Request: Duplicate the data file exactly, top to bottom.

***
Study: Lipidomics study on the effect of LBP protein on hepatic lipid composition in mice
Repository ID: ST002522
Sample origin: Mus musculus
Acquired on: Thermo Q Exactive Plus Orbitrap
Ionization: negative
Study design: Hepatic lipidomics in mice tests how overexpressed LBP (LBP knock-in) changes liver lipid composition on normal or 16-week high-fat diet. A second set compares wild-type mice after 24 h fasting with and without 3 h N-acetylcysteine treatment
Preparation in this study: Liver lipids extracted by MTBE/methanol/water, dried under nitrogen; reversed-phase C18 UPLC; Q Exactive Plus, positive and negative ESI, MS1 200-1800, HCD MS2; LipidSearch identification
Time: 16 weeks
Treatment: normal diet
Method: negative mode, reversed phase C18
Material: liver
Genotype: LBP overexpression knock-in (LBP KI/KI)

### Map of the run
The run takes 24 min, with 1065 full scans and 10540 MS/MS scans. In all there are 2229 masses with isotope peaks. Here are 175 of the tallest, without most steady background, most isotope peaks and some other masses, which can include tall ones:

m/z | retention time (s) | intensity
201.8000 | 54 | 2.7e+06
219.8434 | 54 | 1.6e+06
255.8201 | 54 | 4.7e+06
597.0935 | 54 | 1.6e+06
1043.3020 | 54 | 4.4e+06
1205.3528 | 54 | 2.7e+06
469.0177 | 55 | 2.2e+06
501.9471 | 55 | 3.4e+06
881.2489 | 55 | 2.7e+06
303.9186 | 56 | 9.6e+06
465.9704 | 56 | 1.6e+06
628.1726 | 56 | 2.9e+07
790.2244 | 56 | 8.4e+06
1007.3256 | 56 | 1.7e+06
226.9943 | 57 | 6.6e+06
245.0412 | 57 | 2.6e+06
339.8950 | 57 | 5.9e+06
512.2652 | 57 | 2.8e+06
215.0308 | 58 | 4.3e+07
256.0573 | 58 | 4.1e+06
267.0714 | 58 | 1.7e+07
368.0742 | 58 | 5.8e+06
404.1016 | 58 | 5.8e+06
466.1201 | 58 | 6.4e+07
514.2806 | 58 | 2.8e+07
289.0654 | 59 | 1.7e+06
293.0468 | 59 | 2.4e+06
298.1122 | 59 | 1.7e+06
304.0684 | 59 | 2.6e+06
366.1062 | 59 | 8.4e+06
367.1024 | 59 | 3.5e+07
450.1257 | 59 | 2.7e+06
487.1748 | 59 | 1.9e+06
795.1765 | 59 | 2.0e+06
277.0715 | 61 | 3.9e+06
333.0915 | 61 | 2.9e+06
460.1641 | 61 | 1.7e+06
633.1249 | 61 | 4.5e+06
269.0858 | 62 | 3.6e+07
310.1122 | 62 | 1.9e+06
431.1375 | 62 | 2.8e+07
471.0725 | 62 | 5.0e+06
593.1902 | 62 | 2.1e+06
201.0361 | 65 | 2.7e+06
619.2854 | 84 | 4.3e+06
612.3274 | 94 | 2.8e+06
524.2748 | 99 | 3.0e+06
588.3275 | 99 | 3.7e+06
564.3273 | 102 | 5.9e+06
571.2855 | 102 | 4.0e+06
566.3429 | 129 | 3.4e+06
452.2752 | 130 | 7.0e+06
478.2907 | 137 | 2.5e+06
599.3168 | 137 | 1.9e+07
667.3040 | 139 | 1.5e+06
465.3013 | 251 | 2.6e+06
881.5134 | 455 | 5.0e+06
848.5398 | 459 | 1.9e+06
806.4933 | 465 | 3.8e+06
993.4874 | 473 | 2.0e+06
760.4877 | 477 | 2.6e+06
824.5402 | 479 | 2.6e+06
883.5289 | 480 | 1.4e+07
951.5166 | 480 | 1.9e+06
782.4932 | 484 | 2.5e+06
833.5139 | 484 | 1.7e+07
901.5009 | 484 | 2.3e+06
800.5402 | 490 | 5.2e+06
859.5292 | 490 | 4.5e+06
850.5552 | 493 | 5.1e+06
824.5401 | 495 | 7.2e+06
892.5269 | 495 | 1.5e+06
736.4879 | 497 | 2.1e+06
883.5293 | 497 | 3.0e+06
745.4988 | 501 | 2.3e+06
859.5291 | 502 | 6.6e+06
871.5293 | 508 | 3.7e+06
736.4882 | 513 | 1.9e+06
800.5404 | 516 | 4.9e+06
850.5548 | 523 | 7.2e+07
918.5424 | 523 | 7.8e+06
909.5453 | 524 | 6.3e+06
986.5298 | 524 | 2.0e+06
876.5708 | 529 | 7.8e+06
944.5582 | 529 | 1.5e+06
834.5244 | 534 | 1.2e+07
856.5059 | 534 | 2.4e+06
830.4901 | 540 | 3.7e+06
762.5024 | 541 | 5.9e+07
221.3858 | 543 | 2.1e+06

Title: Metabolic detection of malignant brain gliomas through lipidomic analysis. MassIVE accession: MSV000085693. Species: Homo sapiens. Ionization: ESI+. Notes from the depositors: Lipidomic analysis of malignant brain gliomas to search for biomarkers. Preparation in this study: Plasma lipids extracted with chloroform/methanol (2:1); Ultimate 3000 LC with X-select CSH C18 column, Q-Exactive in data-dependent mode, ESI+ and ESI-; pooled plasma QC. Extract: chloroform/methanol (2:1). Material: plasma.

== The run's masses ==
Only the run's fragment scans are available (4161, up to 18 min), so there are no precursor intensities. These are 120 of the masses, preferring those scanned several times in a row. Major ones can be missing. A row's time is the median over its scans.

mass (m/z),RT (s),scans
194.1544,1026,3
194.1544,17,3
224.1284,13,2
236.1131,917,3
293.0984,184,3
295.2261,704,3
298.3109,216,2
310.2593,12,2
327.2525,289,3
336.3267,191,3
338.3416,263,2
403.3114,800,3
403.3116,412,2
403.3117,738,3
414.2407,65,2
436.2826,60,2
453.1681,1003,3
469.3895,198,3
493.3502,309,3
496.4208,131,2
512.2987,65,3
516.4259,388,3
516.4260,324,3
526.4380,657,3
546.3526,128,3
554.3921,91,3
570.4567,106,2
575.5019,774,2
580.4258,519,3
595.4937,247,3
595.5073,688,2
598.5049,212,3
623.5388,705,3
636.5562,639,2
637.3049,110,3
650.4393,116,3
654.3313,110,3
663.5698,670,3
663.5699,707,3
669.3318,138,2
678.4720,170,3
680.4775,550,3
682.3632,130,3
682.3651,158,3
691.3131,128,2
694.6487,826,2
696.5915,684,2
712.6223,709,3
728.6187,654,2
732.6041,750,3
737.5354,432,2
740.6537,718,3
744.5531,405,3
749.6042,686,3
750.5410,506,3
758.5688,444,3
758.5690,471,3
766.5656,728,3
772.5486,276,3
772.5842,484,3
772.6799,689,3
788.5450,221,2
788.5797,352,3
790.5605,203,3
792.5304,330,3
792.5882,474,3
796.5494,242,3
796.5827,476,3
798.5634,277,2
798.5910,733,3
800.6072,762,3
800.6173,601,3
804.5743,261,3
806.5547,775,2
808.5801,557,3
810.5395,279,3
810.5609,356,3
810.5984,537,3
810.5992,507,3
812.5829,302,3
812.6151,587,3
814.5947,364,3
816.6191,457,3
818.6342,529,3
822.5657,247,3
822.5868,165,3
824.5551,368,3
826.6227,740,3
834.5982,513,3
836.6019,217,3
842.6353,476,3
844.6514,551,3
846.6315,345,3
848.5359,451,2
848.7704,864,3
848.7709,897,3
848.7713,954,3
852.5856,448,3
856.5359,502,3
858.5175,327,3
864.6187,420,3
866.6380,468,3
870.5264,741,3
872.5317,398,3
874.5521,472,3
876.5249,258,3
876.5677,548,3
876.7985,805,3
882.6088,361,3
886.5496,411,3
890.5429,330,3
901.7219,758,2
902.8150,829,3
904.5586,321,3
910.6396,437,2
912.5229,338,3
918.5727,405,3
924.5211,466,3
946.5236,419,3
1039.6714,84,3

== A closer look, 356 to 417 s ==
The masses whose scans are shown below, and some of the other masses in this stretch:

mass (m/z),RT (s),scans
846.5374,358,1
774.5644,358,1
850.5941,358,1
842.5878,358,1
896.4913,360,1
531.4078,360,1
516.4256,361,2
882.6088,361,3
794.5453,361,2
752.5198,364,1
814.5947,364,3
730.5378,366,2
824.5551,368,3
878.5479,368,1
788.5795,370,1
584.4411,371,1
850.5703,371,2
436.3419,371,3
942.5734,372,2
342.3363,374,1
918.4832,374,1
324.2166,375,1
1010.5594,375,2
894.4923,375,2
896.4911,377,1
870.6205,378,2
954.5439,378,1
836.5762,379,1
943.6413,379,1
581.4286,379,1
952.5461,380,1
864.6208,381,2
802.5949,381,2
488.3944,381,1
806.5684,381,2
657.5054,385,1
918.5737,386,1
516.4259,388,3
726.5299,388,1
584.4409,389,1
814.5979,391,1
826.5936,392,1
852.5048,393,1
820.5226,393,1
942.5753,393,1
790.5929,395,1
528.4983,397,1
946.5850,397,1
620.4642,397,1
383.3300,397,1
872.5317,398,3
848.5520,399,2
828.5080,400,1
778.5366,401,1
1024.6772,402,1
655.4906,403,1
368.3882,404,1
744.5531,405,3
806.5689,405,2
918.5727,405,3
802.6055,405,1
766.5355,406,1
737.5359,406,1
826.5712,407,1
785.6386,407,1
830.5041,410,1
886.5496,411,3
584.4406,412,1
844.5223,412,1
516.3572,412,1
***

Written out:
Study: Lipidomics study on the effect of LBP protein on hepatic lipid composition in mice
Repository ID: ST002522
Sample origin: Mus musculus
Acquired on: Thermo Q Exactive Plus Orbitrap
Ionization: negative
Study design: Hepatic lipidomics in mice tests how overexpressed LBP (LBP knock-in) changes liver lipid composition on normal or 16-week high-fat diet. A second set compares wild-type mice after 24 h fasting with and without 3 h N-acetylcysteine treatment
Preparation in this study: Liver lipids extracted by MTBE/methanol/water, dried under nitrogen; reversed-phase C18 UPLC; Q Exactive Plus, positive and negative ESI, MS1 200-1800, HCD MS2; LipidSearch identification
Time: 16 weeks
Treatment: normal diet
Method: negative mode, reversed phase C18
Material: liver
Genotype: LBP overexpression knock-in (LBP KI/KI)

### Map of the run
The run takes 24 min, with 1065 full scans and 10540 MS/MS scans. In all there are 2229 masses with isotope peaks. Here are 175 of the tallest, without most steady background, most isotope peaks and some other masses, which can include tall ones:

m/z | retention time (s) | intensity
201.8000 | 54 | 2.7e+06
219.8434 | 54 | 1.6e+06
255.8201 | 54 | 4.7e+06
597.0935 | 54 | 1.6e+06
1043.3020 | 54 | 4.4e+06
1205.3528 | 54 | 2.7e+06
469.0177 | 55 | 2.2e+06
501.9471 | 55 | 3.4e+06
881.2489 | 55 | 2.7e+06
303.9186 | 56 | 9.6e+06
465.9704 | 56 | 1.6e+06
628.1726 | 56 | 2.9e+07
790.2244 | 56 | 8.4e+06
1007.3256 | 56 | 1.7e+06
226.9943 | 57 | 6.6e+06
245.0412 | 57 | 2.6e+06
339.8950 | 57 | 5.9e+06
512.2652 | 57 | 2.8e+06
215.0308 | 58 | 4.3e+07
256.0573 | 58 | 4.1e+06
267.0714 | 58 | 1.7e+07
368.0742 | 58 | 5.8e+06
404.1016 | 58 | 5.8e+06
466.1201 | 58 | 6.4e+07
514.2806 | 58 | 2.8e+07
289.0654 | 59 | 1.7e+06
293.0468 | 59 | 2.4e+06
298.1122 | 59 | 1.7e+06
304.0684 | 59 | 2.6e+06
366.1062 | 59 | 8.4e+06
367.1024 | 59 | 3.5e+07
450.1257 | 59 | 2.7e+06
487.1748 | 59 | 1.9e+06
795.1765 | 59 | 2.0e+06
277.0715 | 61 | 3.9e+06
333.0915 | 61 | 2.9e+06
460.1641 | 61 | 1.7e+06
633.1249 | 61 | 4.5e+06
269.0858 | 62 | 3.6e+07
310.1122 | 62 | 1.9e+06
431.1375 | 62 | 2.8e+07
471.0725 | 62 | 5.0e+06
593.1902 | 62 | 2.1e+06
201.0361 | 65 | 2.7e+06
619.2854 | 84 | 4.3e+06
612.3274 | 94 | 2.8e+06
524.2748 | 99 | 3.0e+06
588.3275 | 99 | 3.7e+06
564.3273 | 102 | 5.9e+06
571.2855 | 102 | 4.0e+06
566.3429 | 129 | 3.4e+06
452.2752 | 130 | 7.0e+06
478.2907 | 137 | 2.5e+06
599.3168 | 137 | 1.9e+07
667.3040 | 139 | 1.5e+06
465.3013 | 251 | 2.6e+06
881.5134 | 455 | 5.0e+06
848.5398 | 459 | 1.9e+06
806.4933 | 465 | 3.8e+06
993.4874 | 473 | 2.0e+06
760.4877 | 477 | 2.6e+06
824.5402 | 479 | 2.6e+06
883.5289 | 480 | 1.4e+07
951.5166 | 480 | 1.9e+06
782.4932 | 484 | 2.5e+06
833.5139 | 484 | 1.7e+07
901.5009 | 484 | 2.3e+06
800.5402 | 490 | 5.2e+06
859.5292 | 490 | 4.5e+06
850.5552 | 493 | 5.1e+06
824.5401 | 495 | 7.2e+06
892.5269 | 495 | 1.5e+06
736.4879 | 497 | 2.1e+06
883.5293 | 497 | 3.0e+06
745.4988 | 501 | 2.3e+06
859.5291 | 502 | 6.6e+06
871.5293 | 508 | 3.7e+06
736.4882 | 513 | 1.9e+06
800.5404 | 516 | 4.9e+06
850.5548 | 523 | 7.2e+07
918.5424 | 523 | 7.8e+06
909.5453 | 524 | 6.3e+06
986.5298 | 524 | 2.0e+06
876.5708 | 529 | 7.8e+06
944.5582 | 529 | 1.5e+06
834.5244 | 534 | 1.2e+07
856.5059 | 534 | 2.4e+06
830.4901 | 540 | 3.7e+06
762.5024 | 541 | 5.9e+07
221.3858 | 543 | 2.1e+06

Title: Metabolic detection of malignant brain gliomas through lipidomic analysis. MassIVE accession: MSV000085693. Species: Homo sapiens. Ionization: ESI+. Notes from the depositors: Lipidomic analysis of malignant brain gliomas to search for biomarkers. Preparation in this study: Plasma lipids extracted with chloroform/methanol (2:1); Ultimate 3000 LC with X-select CSH C18 column, Q-Exactive in data-dependent mode, ESI+ and ESI-; pooled plasma QC. Extract: chloroform/methanol (2:1). Material: plasma.

== The run's masses ==
Only the run's fragment scans are available (4161, up to 18 min), so there are no precursor intensities. These are 120 of the masses, preferring those scanned several times in a row. Major ones can be missing. A row's time is the median over its scans.

mass (m/z),RT (s),scans
194.1544,1026,3
194.1544,17,3
224.1284,13,2
236.1131,917,3
293.0984,184,3
295.2261,704,3
298.3109,216,2
310.2593,12,2
327.2525,289,3
336.3267,191,3
338.3416,263,2
403.3114,800,3
403.3116,412,2
403.3117,738,3
414.2407,65,2
436.2826,60,2
453.1681,1003,3
469.3895,198,3
493.3502,309,3
496.4208,131,2
512.2987,65,3
516.4259,388,3
516.4260,324,3
526.4380,657,3
546.3526,128,3
554.3921,91,3
570.4567,106,2
575.5019,774,2
580.4258,519,3
595.4937,247,3
595.5073,688,2
598.5049,212,3
623.5388,705,3
636.5562,639,2
637.3049,110,3
650.4393,116,3
654.3313,110,3
663.5698,670,3
663.5699,707,3
669.3318,138,2
678.4720,170,3
680.4775,550,3
682.3632,130,3
682.3651,158,3
691.3131,128,2
694.6487,826,2
696.5915,684,2
712.6223,709,3
728.6187,654,2
732.6041,750,3
737.5354,432,2
740.6537,718,3
744.5531,405,3
749.6042,686,3
750.5410,506,3
758.5688,444,3
758.5690,471,3
766.5656,728,3
772.5486,276,3
772.5842,484,3
772.6799,689,3
788.5450,221,2
788.5797,352,3
790.5605,203,3
792.5304,330,3
792.5882,474,3
796.5494,242,3
796.5827,476,3
798.5634,277,2
798.5910,733,3
800.6072,762,3
800.6173,601,3
804.5743,261,3
806.5547,775,2
808.5801,557,3
810.5395,279,3
810.5609,356,3
810.5984,537,3
810.5992,507,3
812.5829,302,3
812.6151,587,3
814.5947,364,3
816.6191,457,3
818.6342,529,3
822.5657,247,3
822.5868,165,3
824.5551,368,3
826.6227,740,3
834.5982,513,3
836.6019,217,3
842.6353,476,3
844.6514,551,3
846.6315,345,3
848.5359,451,2
848.7704,864,3
848.7709,897,3
848.7713,954,3
852.5856,448,3
856.5359,502,3
858.5175,327,3
864.6187,420,3
866.6380,468,3
870.5264,741,3
872.5317,398,3
874.5521,472,3
876.5249,258,3
876.5677,548,3
876.7985,805,3
882.6088,361,3
886.5496,411,3
890.5429,330,3
901.7219,758,2
902.8150,829,3
904.5586,321,3
910.6396,437,2
912.5229,338,3
918.5727,405,3
924.5211,466,3
946.5236,419,3
1039.6714,84,3

== A closer look, 356 to 417 s ==
The masses whose scans are shown below, and some of the other masses in this stretch:

mass (m/z),RT (s),scans
846.5374,358,1
774.5644,358,1
850.5941,358,1
842.5878,358,1
896.4913,360,1
531.4078,360,1
516.4256,361,2
882.6088,361,3
794.5453,361,2
752.5198,364,1
814.5947,364,3
730.5378,366,2
824.5551,368,3
878.5479,368,1
788.5795,370,1
584.4411,371,1
850.5703,371,2
436.3419,371,3
942.5734,372,2
342.3363,374,1
918.4832,374,1
324.2166,375,1
1010.5594,375,2
894.4923,375,2
896.4911,377,1
870.6205,378,2
954.5439,378,1
836.5762,379,1
943.6413,379,1
581.4286,379,1
952.5461,380,1
864.6208,381,2
802.5949,381,2
488.3944,381,1
806.5684,381,2
657.5054,385,1
918.5737,386,1
516.4259,388,3
726.5299,388,1
584.4409,389,1
814.5979,391,1
826.5936,392,1
852.5048,393,1
820.5226,393,1
942.5753,393,1
790.5929,395,1
528.4983,397,1
946.5850,397,1
620.4642,397,1
383.3300,397,1
872.5317,398,3
848.5520,399,2
828.5080,400,1
778.5366,401,1
1024.6772,402,1
655.4906,403,1
368.3882,404,1
744.5531,405,3
806.5689,405,2
918.5727,405,3
802.6055,405,1
766.5355,406,1
737.5359,406,1
826.5712,407,1
785.6386,407,1
830.5041,410,1
886.5496,411,3
584.4406,412,1
844.5223,412,1
516.3572,412,1